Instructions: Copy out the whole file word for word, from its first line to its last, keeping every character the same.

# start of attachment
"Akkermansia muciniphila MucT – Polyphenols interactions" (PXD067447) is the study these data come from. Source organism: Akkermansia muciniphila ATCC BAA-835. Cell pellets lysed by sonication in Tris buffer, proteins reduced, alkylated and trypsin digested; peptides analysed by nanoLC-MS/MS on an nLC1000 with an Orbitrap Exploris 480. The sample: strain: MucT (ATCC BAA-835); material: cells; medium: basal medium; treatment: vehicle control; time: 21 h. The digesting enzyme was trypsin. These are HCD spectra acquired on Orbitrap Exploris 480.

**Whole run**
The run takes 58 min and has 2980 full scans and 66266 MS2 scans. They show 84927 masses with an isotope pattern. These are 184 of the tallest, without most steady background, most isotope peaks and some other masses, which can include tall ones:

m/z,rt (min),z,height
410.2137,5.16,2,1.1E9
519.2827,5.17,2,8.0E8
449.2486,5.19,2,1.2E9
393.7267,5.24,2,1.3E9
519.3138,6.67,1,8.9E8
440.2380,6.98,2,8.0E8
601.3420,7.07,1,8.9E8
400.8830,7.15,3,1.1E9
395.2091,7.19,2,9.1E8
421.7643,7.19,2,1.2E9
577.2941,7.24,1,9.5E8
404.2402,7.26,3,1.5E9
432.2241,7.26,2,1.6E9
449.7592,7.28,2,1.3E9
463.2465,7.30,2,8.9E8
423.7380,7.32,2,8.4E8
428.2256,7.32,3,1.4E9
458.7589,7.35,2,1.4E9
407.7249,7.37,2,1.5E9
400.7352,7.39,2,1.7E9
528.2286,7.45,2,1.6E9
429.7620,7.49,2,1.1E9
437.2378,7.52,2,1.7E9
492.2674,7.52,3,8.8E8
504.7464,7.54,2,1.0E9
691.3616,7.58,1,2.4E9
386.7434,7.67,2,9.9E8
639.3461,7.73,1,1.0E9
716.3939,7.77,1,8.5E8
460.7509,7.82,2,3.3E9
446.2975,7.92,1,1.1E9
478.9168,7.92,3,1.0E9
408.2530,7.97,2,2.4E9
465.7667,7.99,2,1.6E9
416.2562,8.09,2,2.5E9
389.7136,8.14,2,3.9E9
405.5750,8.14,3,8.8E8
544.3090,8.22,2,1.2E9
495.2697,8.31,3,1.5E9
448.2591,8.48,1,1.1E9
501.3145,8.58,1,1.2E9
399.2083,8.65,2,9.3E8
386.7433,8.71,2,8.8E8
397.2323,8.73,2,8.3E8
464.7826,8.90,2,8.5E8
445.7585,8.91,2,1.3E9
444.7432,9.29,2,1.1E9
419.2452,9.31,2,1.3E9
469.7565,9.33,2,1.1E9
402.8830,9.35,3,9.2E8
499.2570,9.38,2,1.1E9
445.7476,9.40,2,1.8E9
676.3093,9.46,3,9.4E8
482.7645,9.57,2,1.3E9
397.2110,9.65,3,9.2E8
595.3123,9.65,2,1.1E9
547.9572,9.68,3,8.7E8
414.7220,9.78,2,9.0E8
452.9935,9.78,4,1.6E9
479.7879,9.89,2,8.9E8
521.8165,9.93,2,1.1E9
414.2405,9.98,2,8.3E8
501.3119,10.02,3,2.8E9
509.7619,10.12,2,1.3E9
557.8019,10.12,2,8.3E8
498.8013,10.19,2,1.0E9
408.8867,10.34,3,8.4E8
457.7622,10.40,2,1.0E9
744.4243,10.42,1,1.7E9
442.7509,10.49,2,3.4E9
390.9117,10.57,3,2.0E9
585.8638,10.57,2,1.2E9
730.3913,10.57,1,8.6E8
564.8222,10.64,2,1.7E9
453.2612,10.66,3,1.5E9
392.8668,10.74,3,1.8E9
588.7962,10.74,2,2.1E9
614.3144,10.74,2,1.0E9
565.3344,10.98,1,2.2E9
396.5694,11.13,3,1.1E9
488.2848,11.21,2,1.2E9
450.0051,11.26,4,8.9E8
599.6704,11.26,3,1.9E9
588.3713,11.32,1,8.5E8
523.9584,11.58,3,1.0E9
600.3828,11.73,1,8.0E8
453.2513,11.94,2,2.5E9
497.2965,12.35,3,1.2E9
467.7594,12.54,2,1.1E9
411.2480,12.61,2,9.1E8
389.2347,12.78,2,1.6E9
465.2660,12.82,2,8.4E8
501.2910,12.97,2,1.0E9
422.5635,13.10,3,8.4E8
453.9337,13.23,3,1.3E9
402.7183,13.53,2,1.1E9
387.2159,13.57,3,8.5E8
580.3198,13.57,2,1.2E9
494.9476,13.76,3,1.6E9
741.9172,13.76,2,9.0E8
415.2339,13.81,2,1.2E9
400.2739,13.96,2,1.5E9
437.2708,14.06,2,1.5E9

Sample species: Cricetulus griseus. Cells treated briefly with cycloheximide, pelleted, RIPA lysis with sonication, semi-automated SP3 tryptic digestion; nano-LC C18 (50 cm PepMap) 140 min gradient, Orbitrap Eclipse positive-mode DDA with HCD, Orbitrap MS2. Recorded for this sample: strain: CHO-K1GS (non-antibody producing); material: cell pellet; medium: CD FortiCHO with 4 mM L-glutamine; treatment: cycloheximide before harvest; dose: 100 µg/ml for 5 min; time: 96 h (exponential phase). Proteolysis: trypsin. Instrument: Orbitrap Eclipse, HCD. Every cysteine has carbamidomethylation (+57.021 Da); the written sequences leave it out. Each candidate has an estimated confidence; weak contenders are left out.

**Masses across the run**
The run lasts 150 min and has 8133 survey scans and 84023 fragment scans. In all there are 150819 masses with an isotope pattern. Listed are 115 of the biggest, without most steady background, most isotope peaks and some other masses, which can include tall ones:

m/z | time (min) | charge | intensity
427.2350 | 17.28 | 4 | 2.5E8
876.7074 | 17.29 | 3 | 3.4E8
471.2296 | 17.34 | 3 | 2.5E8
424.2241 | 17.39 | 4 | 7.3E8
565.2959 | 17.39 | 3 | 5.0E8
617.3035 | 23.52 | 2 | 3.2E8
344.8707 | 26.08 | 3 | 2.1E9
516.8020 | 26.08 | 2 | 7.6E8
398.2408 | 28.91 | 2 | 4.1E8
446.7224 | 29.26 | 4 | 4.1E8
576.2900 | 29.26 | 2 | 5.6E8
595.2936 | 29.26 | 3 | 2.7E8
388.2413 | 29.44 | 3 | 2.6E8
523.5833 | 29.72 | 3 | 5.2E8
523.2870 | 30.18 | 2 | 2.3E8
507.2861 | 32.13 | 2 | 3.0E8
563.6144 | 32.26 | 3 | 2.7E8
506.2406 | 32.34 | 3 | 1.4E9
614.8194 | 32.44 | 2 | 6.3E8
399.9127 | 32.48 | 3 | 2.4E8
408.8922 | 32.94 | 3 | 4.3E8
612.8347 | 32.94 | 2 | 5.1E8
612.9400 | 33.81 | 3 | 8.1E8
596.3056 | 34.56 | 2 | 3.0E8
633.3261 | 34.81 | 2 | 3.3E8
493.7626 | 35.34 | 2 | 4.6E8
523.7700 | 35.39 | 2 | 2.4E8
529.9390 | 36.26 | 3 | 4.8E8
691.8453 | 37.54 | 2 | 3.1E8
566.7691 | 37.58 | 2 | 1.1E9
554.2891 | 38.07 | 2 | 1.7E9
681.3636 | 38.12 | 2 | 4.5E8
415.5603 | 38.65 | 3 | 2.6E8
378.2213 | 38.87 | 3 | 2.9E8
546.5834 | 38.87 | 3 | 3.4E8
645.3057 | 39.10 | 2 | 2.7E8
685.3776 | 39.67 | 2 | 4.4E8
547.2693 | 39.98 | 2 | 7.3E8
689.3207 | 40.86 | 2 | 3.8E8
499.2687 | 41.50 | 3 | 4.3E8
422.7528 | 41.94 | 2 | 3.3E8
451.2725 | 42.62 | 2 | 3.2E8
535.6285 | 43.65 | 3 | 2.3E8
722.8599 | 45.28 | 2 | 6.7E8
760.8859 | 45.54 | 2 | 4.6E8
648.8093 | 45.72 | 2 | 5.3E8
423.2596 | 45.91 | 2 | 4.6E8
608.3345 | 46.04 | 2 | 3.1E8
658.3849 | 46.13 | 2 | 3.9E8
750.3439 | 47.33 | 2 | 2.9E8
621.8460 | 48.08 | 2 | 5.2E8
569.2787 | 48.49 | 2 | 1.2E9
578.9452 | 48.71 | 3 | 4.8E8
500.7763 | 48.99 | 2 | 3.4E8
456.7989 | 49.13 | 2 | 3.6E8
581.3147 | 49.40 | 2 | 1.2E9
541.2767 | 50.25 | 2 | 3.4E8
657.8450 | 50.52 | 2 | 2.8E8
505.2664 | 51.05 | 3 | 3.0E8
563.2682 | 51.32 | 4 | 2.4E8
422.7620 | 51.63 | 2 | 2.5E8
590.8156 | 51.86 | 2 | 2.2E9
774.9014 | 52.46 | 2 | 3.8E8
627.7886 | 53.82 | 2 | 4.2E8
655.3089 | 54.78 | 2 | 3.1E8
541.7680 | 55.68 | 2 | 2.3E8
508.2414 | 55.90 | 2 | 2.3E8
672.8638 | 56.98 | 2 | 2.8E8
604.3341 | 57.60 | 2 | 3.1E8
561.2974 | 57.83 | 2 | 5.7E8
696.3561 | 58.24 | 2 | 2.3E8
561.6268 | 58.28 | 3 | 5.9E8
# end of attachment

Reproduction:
"Akkermansia muciniphila MucT – Polyphenols interactions" (PXD067447) is the study these data come from. Source organism: Akkermansia muciniphila ATCC BAA-835. Cell pellets lysed by sonication in Tris buffer, proteins reduced, alkylated and trypsin digested; peptides analysed by nanoLC-MS/MS on an nLC1000 with an Orbitrap Exploris 480. The sample: strain: MucT (ATCC BAA-835); material: cells; medium: basal medium; treatment: vehicle control; time: 21 h. The digesting enzyme was trypsin. These are HCD spectra acquired on Orbitrap Exploris 480.

**Whole run**
The run takes 58 min and has 2980 full scans and 66266 MS2 scans. They show 84927 masses with an isotope pattern. These are 184 of the tallest, without most steady background, most isotope peaks and some other masses, which can include tall ones:

m/z,rt (min),z,height
410.2137,5.16,2,1.1E9
519.2827,5.17,2,8.0E8
449.2486,5.19,2,1.2E9
393.7267,5.24,2,1.3E9
519.3138,6.67,1,8.9E8
440.2380,6.98,2,8.0E8
601.3420,7.07,1,8.9E8
400.8830,7.15,3,1.1E9
395.2091,7.19,2,9.1E8
421.7643,7.19,2,1.2E9
577.2941,7.24,1,9.5E8
404.2402,7.26,3,1.5E9
432.2241,7.26,2,1.6E9
449.7592,7.28,2,1.3E9
463.2465,7.30,2,8.9E8
423.7380,7.32,2,8.4E8
428.2256,7.32,3,1.4E9
458.7589,7.35,2,1.4E9
407.7249,7.37,2,1.5E9
400.7352,7.39,2,1.7E9
528.2286,7.45,2,1.6E9
429.7620,7.49,2,1.1E9
437.2378,7.52,2,1.7E9
492.2674,7.52,3,8.8E8
504.7464,7.54,2,1.0E9
691.3616,7.58,1,2.4E9
386.7434,7.67,2,9.9E8
639.3461,7.73,1,1.0E9
716.3939,7.77,1,8.5E8
460.7509,7.82,2,3.3E9
446.2975,7.92,1,1.1E9
478.9168,7.92,3,1.0E9
408.2530,7.97,2,2.4E9
465.7667,7.99,2,1.6E9
416.2562,8.09,2,2.5E9
389.7136,8.14,2,3.9E9
405.5750,8.14,3,8.8E8
544.3090,8.22,2,1.2E9
495.2697,8.31,3,1.5E9
448.2591,8.48,1,1.1E9
501.3145,8.58,1,1.2E9
399.2083,8.65,2,9.3E8
386.7433,8.71,2,8.8E8
397.2323,8.73,2,8.3E8
464.7826,8.90,2,8.5E8
445.7585,8.91,2,1.3E9
444.7432,9.29,2,1.1E9
419.2452,9.31,2,1.3E9
469.7565,9.33,2,1.1E9
402.8830,9.35,3,9.2E8
499.2570,9.38,2,1.1E9
445.7476,9.40,2,1.8E9
676.3093,9.46,3,9.4E8
482.7645,9.57,2,1.3E9
397.2110,9.65,3,9.2E8
595.3123,9.65,2,1.1E9
547.9572,9.68,3,8.7E8
414.7220,9.78,2,9.0E8
452.9935,9.78,4,1.6E9
479.7879,9.89,2,8.9E8
521.8165,9.93,2,1.1E9
414.2405,9.98,2,8.3E8
501.3119,10.02,3,2.8E9
509.7619,10.12,2,1.3E9
557.8019,10.12,2,8.3E8
498.8013,10.19,2,1.0E9
408.8867,10.34,3,8.4E8
457.7622,10.40,2,1.0E9
744.4243,10.42,1,1.7E9
442.7509,10.49,2,3.4E9
390.9117,10.57,3,2.0E9
585.8638,10.57,2,1.2E9
730.3913,10.57,1,8.6E8
564.8222,10.64,2,1.7E9
453.2612,10.66,3,1.5E9
392.8668,10.74,3,1.8E9
588.7962,10.74,2,2.1E9
614.3144,10.74,2,1.0E9
565.3344,10.98,1,2.2E9
396.5694,11.13,3,1.1E9
488.2848,11.21,2,1.2E9
450.0051,11.26,4,8.9E8
599.6704,11.26,3,1.9E9
588.3713,11.32,1,8.5E8
523.9584,11.58,3,1.0E9
600.3828,11.73,1,8.0E8
453.2513,11.94,2,2.5E9
497.2965,12.35,3,1.2E9
467.7594,12.54,2,1.1E9
411.2480,12.61,2,9.1E8
389.2347,12.78,2,1.6E9
465.2660,12.82,2,8.4E8
501.2910,12.97,2,1.0E9
422.5635,13.10,3,8.4E8
453.9337,13.23,3,1.3E9
402.7183,13.53,2,1.1E9
387.2159,13.57,3,8.5E8
580.3198,13.57,2,1.2E9
494.9476,13.76,3,1.6E9
741.9172,13.76,2,9.0E8
415.2339,13.81,2,1.2E9
400.2739,13.96,2,1.5E9
437.2708,14.06,2,1.5E9

Sample species: Cricetulus griseus. Cells treated briefly with cycloheximide, pelleted, RIPA lysis with sonication, semi-automated SP3 tryptic digestion; nano-LC C18 (50 cm PepMap) 140 min gradient, Orbitrap Eclipse positive-mode DDA with HCD, Orbitrap MS2. Recorded for this sample: strain: CHO-K1GS (non-antibody producing); material: cell pellet; medium: CD FortiCHO with 4 mM L-glutamine; treatment: cycloheximide before harvest; dose: 100 µg/ml for 5 min; time: 96 h (exponential phase). Proteolysis: trypsin. Instrument: Orbitrap Eclipse, HCD. Every cysteine has carbamidomethylation (+57.021 Da); the written sequences leave it out. Each candidate has an estimated confidence; weak contenders are left out.

**Masses across the run**
The run lasts 150 min and has 8133 survey scans and 84023 fragment scans. In all there are 150819 masses with an isotope pattern. Listed are 115 of the biggest, without most steady background, most isotope peaks and some other masses, which can include tall ones:

m/z | time (min) | charge | intensity
427.2350 | 17.28 | 4 | 2.5E8
876.7074 | 17.29 | 3 | 3.4E8
471.2296 | 17.34 | 3 | 2.5E8
424.2241 | 17.39 | 4 | 7.3E8
565.2959 | 17.39 | 3 | 5.0E8
617.3035 | 23.52 | 2 | 3.2E8
344.8707 | 26.08 | 3 | 2.1E9
516.8020 | 26.08 | 2 | 7.6E8
398.2408 | 28.91 | 2 | 4.1E8
446.7224 | 29.26 | 4 | 4.1E8
576.2900 | 29.26 | 2 | 5.6E8
595.2936 | 29.26 | 3 | 2.7E8
388.2413 | 29.44 | 3 | 2.6E8
523.5833 | 29.72 | 3 | 5.2E8
523.2870 | 30.18 | 2 | 2.3E8
507.2861 | 32.13 | 2 | 3.0E8
563.6144 | 32.26 | 3 | 2.7E8
506.2406 | 32.34 | 3 | 1.4E9
614.8194 | 32.44 | 2 | 6.3E8
399.9127 | 32.48 | 3 | 2.4E8
408.8922 | 32.94 | 3 | 4.3E8
612.8347 | 32.94 | 2 | 5.1E8
612.9400 | 33.81 | 3 | 8.1E8
596.3056 | 34.56 | 2 | 3.0E8
633.3261 | 34.81 | 2 | 3.3E8
493.7626 | 35.34 | 2 | 4.6E8
523.7700 | 35.39 | 2 | 2.4E8
529.9390 | 36.26 | 3 | 4.8E8
691.8453 | 37.54 | 2 | 3.1E8
566.7691 | 37.58 | 2 | 1.1E9
554.2891 | 38.07 | 2 | 1.7E9
681.3636 | 38.12 | 2 | 4.5E8
415.5603 | 38.65 | 3 | 2.6E8
378.2213 | 38.87 | 3 | 2.9E8
546.5834 | 38.87 | 3 | 3.4E8
645.3057 | 39.10 | 2 | 2.7E8
685.3776 | 39.67 | 2 | 4.4E8
547.2693 | 39.98 | 2 | 7.3E8
689.3207 | 40.86 | 2 | 3.8E8
499.2687 | 41.50 | 3 | 4.3E8
422.7528 | 41.94 | 2 | 3.3E8
451.2725 | 42.62 | 2 | 3.2E8
535.6285 | 43.65 | 3 | 2.3E8
722.8599 | 45.28 | 2 | 6.7E8
760.8859 | 45.54 | 2 | 4.6E8
648.8093 | 45.72 | 2 | 5.3E8
423.2596 | 45.91 | 2 | 4.6E8
608.3345 | 46.04 | 2 | 3.1E8
658.3849 | 46.13 | 2 | 3.9E8
750.3439 | 47.33 | 2 | 2.9E8
621.8460 | 48.08 | 2 | 5.2E8
569.2787 | 48.49 | 2 | 1.2E9
578.9452 | 48.71 | 3 | 4.8E8
500.7763 | 48.99 | 2 | 3.4E8
456.7989 | 49.13 | 2 | 3.6E8
581.3147 | 49.40 | 2 | 1.2E9
541.2767 | 50.25 | 2 | 3.4E8
657.8450 | 50.52 | 2 | 2.8E8
505.2664 | 51.05 | 3 | 3.0E8
563.2682 | 51.32 | 4 | 2.4E8
422.7620 | 51.63 | 2 | 2.5E8
590.8156 | 51.86 | 2 | 2.2E9
774.9014 | 52.46 | 2 | 3.8E8
627.7886 | 53.82 | 2 | 4.2E8
655.3089 | 54.78 | 2 | 3.1E8
541.7680 | 55.68 | 2 | 2.3E8
508.2414 | 55.90 | 2 | 2.3E8
672.8638 | 56.98 | 2 | 2.8E8
604.3341 | 57.60 | 2 | 3.1E8
561.2974 | 57.83 | 2 | 5.7E8
696.3561 | 58.24 | 2 | 2.3E8
561.6268 | 58.28 | 3 | 5.9E8